Frankfurt am Main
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"Monsieur Fauré, through this sonata, has taken his place on the level of the masters with a movement
of the masters". In 1877, Camille Saint-Saëns expressed himself in such enthusiastic terms about the first
Violin Sonata of his younger colleague Gabriel Fauré. And praised a work full of
tonal refinements, surprising rhythms and harmonic peculiarities.
For the young Dutch violinist and her piano partner, this is the second appearance at the
in the Alte Oper - in September 2020 they made their debut together as part of a chamber music evening
chamber music evening scheduled at short notice under pandemic conditions. The audience was
especially enthusiastic about the clarity and intensity of the playing of the only 19-year-old Noa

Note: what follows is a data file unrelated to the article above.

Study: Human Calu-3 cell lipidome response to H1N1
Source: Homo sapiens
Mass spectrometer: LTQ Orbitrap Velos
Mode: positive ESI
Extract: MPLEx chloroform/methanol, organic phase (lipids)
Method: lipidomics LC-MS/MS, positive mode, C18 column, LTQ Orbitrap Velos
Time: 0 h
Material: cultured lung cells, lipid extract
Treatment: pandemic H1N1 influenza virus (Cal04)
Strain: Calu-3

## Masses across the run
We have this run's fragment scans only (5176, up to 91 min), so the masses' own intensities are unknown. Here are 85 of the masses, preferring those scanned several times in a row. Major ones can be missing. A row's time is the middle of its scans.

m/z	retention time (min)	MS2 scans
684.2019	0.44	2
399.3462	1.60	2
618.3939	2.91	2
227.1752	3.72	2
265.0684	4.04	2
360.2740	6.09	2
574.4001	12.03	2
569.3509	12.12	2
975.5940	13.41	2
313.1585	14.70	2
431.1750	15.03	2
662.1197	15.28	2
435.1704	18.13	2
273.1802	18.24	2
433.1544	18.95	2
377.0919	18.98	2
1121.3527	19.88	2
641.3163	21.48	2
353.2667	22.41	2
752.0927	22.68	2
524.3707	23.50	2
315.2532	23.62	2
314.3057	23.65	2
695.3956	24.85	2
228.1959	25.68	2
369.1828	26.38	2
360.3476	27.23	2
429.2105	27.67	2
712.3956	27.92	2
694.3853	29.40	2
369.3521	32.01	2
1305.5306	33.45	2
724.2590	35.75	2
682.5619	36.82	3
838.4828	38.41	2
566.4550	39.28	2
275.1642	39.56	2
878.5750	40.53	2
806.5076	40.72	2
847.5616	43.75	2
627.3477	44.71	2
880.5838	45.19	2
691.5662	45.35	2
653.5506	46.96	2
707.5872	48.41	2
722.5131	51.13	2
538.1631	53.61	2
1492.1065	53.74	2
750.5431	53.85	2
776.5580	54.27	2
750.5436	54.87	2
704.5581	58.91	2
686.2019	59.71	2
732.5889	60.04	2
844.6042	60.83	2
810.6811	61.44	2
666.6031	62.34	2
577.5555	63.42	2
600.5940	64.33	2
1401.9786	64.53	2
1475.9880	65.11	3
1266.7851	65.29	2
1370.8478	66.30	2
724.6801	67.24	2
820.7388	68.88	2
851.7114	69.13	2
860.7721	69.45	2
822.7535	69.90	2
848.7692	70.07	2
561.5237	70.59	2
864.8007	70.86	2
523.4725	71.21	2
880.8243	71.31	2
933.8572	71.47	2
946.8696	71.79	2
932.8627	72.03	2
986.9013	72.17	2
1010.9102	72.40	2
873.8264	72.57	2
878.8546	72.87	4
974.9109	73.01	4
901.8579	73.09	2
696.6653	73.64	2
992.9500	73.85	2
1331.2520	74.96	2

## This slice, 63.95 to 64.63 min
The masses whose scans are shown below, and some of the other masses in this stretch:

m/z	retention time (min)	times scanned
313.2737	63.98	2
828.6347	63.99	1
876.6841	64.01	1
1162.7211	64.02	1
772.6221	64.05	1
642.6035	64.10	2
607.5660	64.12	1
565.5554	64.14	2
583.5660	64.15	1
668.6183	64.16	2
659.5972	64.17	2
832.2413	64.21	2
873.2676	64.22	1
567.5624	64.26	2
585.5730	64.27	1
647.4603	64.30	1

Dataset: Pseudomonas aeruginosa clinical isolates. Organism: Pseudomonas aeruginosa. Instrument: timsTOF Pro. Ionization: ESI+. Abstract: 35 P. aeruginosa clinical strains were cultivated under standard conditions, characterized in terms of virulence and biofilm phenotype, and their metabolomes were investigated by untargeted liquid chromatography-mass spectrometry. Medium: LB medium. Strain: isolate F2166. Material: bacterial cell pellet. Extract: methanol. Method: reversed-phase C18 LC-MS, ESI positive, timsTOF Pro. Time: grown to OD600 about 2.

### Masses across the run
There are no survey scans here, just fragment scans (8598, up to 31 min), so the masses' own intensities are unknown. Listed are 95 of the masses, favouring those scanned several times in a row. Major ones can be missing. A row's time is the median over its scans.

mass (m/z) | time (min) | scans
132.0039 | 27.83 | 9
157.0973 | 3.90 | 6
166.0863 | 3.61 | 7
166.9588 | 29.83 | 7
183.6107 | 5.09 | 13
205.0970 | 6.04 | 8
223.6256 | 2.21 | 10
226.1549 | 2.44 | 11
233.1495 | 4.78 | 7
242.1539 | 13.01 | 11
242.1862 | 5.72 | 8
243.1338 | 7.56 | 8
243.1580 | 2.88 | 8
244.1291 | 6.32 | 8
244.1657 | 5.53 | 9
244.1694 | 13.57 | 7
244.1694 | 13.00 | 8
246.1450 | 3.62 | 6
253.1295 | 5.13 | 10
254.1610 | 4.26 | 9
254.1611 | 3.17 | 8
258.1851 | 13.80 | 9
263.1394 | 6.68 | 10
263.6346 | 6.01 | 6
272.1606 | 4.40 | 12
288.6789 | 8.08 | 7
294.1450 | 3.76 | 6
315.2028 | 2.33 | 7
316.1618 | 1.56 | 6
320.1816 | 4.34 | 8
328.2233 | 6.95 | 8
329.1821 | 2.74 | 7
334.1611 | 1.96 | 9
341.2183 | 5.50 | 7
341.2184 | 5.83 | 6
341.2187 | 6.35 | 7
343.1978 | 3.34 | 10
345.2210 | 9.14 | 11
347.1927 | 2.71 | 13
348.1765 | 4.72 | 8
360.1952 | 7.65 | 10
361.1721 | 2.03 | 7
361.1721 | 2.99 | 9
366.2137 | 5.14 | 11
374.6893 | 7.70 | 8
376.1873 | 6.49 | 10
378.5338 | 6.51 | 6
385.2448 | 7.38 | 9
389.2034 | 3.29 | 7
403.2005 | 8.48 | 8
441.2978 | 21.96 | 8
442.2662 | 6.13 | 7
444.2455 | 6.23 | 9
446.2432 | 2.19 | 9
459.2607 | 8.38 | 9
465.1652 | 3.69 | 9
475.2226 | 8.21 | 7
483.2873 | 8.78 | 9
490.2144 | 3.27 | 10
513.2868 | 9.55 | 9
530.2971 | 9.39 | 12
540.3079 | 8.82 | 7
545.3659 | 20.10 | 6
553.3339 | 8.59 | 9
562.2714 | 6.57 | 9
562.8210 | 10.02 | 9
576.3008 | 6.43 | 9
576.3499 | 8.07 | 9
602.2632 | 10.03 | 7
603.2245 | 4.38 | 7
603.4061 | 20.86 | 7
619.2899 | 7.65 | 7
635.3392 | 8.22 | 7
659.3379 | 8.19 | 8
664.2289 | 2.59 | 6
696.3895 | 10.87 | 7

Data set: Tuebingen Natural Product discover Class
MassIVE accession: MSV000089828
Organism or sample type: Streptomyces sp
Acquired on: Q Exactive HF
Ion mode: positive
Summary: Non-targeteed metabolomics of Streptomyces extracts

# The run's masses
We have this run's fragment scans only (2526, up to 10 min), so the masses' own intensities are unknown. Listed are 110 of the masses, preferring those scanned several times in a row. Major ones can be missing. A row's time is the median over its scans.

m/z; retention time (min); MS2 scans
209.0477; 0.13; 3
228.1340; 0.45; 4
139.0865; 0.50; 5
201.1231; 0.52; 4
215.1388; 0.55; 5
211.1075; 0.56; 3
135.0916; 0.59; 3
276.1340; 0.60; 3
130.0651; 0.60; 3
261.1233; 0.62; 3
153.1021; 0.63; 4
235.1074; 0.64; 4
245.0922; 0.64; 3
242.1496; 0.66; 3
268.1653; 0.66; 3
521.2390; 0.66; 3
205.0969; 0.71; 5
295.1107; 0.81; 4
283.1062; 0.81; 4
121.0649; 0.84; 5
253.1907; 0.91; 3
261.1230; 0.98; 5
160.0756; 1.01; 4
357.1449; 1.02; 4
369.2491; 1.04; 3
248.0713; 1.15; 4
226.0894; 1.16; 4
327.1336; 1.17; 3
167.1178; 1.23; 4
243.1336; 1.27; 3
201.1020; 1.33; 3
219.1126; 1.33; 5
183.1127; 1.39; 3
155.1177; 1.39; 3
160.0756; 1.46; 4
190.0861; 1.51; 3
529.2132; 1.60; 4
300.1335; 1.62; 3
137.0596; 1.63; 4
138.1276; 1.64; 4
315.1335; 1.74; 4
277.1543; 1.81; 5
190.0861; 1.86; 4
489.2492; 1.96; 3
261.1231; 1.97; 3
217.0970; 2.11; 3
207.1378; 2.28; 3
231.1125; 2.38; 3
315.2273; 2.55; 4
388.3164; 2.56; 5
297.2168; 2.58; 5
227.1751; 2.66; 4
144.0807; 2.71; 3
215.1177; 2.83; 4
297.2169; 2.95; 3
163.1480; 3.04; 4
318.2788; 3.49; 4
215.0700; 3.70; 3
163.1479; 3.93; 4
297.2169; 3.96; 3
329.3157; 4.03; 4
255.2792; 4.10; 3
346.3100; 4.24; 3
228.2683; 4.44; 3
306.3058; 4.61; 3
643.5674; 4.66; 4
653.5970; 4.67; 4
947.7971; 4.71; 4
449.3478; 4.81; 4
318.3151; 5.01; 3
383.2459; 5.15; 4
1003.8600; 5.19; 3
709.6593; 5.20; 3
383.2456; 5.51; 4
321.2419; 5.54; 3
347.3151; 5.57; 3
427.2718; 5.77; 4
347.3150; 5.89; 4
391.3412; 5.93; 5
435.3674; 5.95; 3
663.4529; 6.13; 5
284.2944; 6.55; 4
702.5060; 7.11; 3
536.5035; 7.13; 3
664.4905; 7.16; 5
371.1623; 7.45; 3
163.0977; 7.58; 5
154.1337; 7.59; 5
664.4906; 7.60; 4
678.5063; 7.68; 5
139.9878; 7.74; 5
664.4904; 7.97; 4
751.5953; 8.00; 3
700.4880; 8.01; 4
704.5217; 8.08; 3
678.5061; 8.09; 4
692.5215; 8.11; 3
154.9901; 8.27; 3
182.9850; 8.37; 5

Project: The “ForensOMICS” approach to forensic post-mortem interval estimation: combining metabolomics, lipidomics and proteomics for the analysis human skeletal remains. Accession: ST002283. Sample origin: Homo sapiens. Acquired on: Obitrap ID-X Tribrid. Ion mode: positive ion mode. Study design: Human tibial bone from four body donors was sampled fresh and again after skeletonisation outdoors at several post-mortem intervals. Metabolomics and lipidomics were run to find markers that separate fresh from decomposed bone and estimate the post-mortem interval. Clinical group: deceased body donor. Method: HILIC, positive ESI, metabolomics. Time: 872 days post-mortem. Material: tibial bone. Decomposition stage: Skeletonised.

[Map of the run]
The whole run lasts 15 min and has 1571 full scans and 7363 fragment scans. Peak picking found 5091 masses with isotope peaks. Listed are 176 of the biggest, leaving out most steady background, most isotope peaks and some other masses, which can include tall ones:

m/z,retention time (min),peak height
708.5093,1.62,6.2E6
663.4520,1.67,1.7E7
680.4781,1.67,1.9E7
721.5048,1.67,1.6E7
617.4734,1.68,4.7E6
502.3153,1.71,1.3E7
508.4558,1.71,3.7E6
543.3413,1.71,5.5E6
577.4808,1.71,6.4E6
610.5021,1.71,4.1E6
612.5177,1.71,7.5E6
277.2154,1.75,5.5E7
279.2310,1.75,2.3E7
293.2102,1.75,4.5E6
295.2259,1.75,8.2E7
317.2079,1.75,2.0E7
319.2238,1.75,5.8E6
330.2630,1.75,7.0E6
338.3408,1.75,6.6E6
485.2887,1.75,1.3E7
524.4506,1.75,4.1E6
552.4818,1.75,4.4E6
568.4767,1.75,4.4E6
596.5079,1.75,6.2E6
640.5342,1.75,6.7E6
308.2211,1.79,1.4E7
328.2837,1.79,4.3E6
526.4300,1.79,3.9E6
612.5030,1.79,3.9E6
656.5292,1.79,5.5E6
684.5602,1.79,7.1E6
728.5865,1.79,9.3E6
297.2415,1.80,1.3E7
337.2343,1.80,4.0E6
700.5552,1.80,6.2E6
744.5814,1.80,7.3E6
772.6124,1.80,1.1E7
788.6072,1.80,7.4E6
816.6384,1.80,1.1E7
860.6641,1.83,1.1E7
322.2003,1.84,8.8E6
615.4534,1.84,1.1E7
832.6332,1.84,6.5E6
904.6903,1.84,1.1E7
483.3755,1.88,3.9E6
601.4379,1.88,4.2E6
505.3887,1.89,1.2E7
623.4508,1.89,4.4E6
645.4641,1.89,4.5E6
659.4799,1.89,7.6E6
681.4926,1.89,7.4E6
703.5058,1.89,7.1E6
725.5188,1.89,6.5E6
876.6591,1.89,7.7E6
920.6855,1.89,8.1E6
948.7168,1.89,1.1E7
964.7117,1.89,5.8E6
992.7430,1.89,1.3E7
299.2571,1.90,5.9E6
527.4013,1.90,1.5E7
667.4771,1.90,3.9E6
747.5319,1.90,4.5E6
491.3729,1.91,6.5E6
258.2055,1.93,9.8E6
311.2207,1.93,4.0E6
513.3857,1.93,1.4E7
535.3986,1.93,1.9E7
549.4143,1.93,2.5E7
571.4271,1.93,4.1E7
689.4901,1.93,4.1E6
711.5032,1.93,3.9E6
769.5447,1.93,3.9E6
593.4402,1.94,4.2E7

Wildschut as well as her stage presence. Already at the age of six she played live on
television, and a year later she made her debut in the great hall of the Concertgebouw in Amsterdam.
Concertgebouw in Amsterdam. "Noa Wildschut is undoubtedly one of the musical hopes of her
of her generation," says Anne-Sophie Mutter about the young musician, who regularly appears at
festivals, recitals and solo concerts with orchestras at home and abroad.
Noa Wildschut herself, however, does not want to be called a child prodigy. "I
had to work for it like everyone else. The decisive factor was that I liked and still like music above all else.
and I like it. For me, the greatest thing is to let its power flow through me and to pass it on to others.
and pass it on to others when I stroke a tuft of horse hair over a bit of steel wire.
a bit of steel wire."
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